In the not-too-distant future, thirty-seven-year-old Sandy lives a challenging and unfamiliar life. She survives by fishing, farming, and beekeeping on an isolated island with her partner, Marvin, and friend, Thomson. When the footprints of a thieving child start appearing in their garden, the family must come together to protect both the child and their fragile community.
In the face of scarcity, Sandy still dreams of being a mother. The thought of a child compels her to revisit her earlier life in a city plagued by power outages, unemployment, and protests. There she met Marvin and joined his violent cause, initiating a chain of events that led to tragic and life-altering consequences.
A powerful debut novel, Swarm is about persevering in a time of shrinking options, and coming to terms with regrettable choices.
Lauren Carter is an award-winning poet and former Ontarian living in St. Andrews, Manitoba. Her debut poetry collection, Lichen Bright, was long-listed for the ReLit Award and an earlier poem, "Island Clearances," won the ROOM 2014 poetry contest. Her first novel, Swarm was voted onto the CBC Canada Reads long list and her prose has been nominated and long-listed for various awards and been anthologized in Best Canadian Stories. Following Sea is Carter's second collection of poetry.
In Swarm, Lauren Carter imagines with brave sensitivity a dystopian world only one turn of the dial from our own. Fleeing a decayed city, her characters struggle to survive in the rural wild—yet it is the fundamental human emotions of love and longing and the spectre of loss that shape their lives and animate this haunting novel. —Catherine Bush, author of Accusation and The Rules of Engagement
"The language is beautiful and emotional . . . " —Publishers Weekly
You wake up one morning and the world has changed but not in a good way. Lauren Carter’s enthralling elegiac tale of what happens when the oil disappears is tender and terrifying and absolutely believable. In the same vein as Margaret Atwood and Kazuo Ishiguro’s speculative fiction, Swarm belongs to that illustrious tradition of combining what is human and familiar with life-changing circumstances. —Susan Swan, author of The Wives of Bath and The Western Light
"Though it is future scenarios that have pushed these characters to act, the questions of this novel are the questions of our time. " —The Winnipeg Review
". . . one of the more realistic recent imaginings of the shape of things to come. " —Toronto Star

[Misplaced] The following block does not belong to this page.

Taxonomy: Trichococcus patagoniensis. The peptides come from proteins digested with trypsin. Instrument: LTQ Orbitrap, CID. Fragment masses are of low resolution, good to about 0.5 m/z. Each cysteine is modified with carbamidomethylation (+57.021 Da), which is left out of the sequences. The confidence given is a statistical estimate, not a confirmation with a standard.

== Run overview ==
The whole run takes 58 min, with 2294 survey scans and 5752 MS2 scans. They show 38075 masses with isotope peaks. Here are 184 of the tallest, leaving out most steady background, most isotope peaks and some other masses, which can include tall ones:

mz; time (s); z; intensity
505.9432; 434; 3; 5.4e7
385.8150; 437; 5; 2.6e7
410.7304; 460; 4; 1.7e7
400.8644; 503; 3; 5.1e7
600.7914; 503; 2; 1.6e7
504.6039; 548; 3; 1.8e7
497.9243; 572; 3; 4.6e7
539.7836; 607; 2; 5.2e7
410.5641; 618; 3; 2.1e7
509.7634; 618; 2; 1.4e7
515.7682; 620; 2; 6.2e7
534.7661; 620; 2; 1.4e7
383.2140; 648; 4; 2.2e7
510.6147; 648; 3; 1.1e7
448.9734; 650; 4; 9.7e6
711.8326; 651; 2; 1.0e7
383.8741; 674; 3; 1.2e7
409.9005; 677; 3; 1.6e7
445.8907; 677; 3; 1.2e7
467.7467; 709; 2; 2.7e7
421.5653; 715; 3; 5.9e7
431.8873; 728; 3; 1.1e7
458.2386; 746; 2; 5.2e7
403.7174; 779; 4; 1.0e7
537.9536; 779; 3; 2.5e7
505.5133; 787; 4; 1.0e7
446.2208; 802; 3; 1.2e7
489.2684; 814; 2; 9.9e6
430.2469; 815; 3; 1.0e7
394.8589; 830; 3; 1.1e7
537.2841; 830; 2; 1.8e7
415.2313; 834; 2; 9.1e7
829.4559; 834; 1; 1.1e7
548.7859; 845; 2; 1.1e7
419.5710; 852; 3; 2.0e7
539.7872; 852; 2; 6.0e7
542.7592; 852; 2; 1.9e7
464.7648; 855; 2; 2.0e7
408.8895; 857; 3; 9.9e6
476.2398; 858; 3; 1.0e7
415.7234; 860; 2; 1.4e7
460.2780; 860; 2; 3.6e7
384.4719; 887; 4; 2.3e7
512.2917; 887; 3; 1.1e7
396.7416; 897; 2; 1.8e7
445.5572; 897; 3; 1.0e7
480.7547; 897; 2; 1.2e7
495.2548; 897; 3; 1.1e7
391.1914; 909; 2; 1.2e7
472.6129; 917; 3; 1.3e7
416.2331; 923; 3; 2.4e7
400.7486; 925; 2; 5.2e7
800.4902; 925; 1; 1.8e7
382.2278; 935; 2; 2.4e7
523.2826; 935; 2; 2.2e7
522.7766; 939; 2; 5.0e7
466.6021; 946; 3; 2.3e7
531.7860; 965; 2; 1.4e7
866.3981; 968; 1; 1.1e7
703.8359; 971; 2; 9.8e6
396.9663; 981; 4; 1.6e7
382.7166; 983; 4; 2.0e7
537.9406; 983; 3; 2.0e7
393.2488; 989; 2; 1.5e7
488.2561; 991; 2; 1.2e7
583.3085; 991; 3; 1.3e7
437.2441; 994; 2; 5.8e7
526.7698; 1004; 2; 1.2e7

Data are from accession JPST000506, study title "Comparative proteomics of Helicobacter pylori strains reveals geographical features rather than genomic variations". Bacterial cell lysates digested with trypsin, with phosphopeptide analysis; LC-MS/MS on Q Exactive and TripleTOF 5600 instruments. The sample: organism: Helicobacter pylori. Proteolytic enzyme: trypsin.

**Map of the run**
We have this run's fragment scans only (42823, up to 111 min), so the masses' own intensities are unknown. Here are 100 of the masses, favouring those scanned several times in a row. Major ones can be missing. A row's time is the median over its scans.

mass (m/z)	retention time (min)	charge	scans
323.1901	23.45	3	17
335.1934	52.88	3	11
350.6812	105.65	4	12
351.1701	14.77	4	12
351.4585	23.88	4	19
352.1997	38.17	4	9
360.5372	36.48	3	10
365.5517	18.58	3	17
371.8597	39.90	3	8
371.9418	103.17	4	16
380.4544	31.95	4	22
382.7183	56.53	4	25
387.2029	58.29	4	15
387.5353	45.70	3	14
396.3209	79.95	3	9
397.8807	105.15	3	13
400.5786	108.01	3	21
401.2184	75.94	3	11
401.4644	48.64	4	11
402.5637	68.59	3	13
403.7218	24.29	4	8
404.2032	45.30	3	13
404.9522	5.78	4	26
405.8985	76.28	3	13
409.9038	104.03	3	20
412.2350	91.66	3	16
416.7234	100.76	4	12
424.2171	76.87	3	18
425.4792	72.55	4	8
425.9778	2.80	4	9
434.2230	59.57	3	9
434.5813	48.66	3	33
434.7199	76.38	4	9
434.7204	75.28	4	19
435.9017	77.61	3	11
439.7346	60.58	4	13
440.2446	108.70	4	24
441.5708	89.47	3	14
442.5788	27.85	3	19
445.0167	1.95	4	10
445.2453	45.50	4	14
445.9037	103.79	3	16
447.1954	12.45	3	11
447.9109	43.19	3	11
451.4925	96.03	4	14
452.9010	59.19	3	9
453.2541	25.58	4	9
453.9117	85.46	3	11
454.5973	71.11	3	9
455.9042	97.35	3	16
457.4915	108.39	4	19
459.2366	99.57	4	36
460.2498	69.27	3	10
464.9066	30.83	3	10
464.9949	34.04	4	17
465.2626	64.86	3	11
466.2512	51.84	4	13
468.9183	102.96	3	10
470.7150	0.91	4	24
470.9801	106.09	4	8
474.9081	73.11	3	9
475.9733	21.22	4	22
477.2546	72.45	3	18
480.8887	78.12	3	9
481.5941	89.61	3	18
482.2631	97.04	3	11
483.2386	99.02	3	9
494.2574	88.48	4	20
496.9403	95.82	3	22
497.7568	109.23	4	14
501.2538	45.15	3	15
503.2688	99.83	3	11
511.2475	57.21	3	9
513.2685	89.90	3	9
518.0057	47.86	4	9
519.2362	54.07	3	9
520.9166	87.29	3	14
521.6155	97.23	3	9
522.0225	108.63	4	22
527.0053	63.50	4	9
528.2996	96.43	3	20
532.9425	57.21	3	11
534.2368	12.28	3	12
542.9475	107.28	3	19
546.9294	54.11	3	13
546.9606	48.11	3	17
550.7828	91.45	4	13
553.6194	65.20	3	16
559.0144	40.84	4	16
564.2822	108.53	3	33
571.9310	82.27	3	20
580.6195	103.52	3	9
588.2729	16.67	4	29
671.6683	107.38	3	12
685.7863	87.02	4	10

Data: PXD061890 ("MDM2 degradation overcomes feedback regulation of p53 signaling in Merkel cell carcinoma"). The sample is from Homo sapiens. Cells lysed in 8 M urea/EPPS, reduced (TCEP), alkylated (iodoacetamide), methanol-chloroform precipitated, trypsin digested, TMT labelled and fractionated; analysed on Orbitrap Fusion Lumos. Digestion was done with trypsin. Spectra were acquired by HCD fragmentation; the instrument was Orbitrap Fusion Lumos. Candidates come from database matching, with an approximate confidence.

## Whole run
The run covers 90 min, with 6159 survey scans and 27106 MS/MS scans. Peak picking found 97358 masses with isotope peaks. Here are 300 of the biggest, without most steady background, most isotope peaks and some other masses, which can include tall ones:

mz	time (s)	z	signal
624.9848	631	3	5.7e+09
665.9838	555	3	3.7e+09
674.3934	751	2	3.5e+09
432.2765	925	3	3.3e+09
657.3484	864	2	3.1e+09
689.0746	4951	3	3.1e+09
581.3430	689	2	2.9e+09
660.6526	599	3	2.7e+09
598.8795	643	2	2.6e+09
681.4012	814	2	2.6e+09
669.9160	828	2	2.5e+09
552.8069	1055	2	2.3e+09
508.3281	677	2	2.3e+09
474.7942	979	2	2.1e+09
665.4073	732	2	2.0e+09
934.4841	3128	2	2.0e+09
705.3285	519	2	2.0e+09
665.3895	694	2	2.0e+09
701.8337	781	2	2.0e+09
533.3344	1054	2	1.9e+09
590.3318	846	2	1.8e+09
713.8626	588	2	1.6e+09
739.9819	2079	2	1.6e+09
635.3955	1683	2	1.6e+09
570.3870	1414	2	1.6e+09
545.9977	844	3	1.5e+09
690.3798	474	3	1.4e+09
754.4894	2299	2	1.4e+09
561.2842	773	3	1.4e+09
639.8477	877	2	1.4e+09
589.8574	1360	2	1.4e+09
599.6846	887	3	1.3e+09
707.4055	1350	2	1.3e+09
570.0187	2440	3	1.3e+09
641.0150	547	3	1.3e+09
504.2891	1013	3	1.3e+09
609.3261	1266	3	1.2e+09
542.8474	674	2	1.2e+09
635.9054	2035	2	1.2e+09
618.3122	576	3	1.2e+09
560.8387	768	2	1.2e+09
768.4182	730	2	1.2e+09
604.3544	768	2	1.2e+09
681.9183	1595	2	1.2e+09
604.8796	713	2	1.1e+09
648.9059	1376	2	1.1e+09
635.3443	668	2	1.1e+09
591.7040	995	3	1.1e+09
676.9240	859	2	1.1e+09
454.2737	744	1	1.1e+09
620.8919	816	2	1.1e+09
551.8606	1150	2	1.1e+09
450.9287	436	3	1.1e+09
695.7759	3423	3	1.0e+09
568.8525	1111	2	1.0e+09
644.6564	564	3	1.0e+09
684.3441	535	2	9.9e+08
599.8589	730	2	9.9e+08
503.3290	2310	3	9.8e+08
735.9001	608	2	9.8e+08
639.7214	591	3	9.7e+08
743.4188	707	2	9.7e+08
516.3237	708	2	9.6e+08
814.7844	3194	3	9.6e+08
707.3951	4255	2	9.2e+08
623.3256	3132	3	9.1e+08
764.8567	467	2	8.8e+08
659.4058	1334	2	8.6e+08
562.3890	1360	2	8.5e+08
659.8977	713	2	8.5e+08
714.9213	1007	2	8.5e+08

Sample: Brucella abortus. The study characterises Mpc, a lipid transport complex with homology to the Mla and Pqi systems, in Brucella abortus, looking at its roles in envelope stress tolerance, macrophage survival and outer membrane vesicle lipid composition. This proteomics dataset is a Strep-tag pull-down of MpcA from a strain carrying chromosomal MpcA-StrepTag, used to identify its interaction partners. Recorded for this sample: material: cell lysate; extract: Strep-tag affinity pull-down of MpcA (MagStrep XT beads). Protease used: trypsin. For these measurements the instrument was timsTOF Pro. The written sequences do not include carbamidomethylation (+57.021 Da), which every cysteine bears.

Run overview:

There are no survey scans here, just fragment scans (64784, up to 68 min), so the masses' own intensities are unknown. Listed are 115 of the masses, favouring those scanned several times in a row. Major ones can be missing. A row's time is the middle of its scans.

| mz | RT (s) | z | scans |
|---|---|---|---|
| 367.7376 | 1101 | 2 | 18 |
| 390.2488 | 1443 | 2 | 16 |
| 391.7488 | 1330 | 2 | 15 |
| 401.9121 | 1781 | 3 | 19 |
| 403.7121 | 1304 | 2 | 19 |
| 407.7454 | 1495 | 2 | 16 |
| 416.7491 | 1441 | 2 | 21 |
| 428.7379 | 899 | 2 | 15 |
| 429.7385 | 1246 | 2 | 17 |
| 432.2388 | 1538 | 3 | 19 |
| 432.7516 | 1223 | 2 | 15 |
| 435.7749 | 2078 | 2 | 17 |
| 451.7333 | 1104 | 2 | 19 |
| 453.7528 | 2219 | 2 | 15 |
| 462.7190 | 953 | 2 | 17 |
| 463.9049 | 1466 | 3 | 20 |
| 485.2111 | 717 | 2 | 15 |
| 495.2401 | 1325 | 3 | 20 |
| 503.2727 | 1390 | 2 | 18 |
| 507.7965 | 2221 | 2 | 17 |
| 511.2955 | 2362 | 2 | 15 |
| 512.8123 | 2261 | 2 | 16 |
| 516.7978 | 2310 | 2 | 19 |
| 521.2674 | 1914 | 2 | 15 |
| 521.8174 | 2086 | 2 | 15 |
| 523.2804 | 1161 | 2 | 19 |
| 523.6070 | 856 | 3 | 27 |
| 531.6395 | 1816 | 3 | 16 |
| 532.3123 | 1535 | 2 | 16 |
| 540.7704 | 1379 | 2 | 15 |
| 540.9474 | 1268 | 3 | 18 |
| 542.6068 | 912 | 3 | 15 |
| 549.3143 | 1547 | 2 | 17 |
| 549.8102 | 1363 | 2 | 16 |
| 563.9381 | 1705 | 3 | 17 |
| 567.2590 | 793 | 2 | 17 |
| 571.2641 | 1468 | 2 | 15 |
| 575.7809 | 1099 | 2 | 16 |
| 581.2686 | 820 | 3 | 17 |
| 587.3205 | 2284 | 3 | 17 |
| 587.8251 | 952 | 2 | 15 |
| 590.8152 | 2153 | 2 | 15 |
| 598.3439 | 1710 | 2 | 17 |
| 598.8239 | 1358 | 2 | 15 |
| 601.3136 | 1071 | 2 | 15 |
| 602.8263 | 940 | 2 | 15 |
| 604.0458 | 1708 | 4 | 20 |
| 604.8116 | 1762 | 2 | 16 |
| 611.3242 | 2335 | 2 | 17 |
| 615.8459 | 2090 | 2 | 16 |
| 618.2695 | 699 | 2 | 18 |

Imbued with dark lyricism and a disturbingly credible view of the end of the world, Carter’s debut sifts through the lives of people existing on an isolated island, grappling just to survive a time of enormous social upheaval and change. ..A somberly melodic, literary foray. —Booklist
"This is one of the most memorable manuscripts I’ve read in a long time. I didn’t even think I’d like it, as I’m not keen on ‘futuristic’ or ‘dystopian’ stories. But, because the world is much like ours is now, and could be our world soon, it didn’t feel like a robots-gone-bad kind of future. The characters are people we know and just find themselves in a situation unfamiliar to them (and to us). And how they make it work, how they not only survive but continue to build community and live good lives is what got me. Lauren Carter is a writer to watch and I’m very privileged to have worked with her on this book. " —Ruth Linka, GoodReads review
"Carter’s portrait of our foreseeable future is possible, even likely. She does not stray into the fantastic or apocalyptic, but supposes that altruism is foolish in a dark time, even deadly. " —Quill & Quire
"The ambitious structure is effective in keeping up the pace of the novel, as well as in helping the reader understand how everything fell apart, and how all of those small collapses influence the characters’ present lives. This novel is terrifying because of how realistically Carter has built this dystopian world; it could very easily become our world in the near future. " —Coastal Spectator
"Carter’s dystopia stands out for its grimy grey-toned account of an incremental, listless social decline. It’s not a vision of a new world violently warped out of the old one into an outlandish nightmare—broken Statues of Liberty jutting out of the beach. Instead, it’s a plausible prognostication of how our world could be gradually unraveled and carted away, one looted run of household copper wire at a time. " —The Rusty Toque
"The tone is prophetic, and not just because it’s a retrospective narrative. The context of the story is obviously relevant for today: Carter is telling us that if we continue to be dependent on oil, our city may end up like Sandy’s; we may one day soon have no resources left with which to retain a civilized society. " —The Manitoban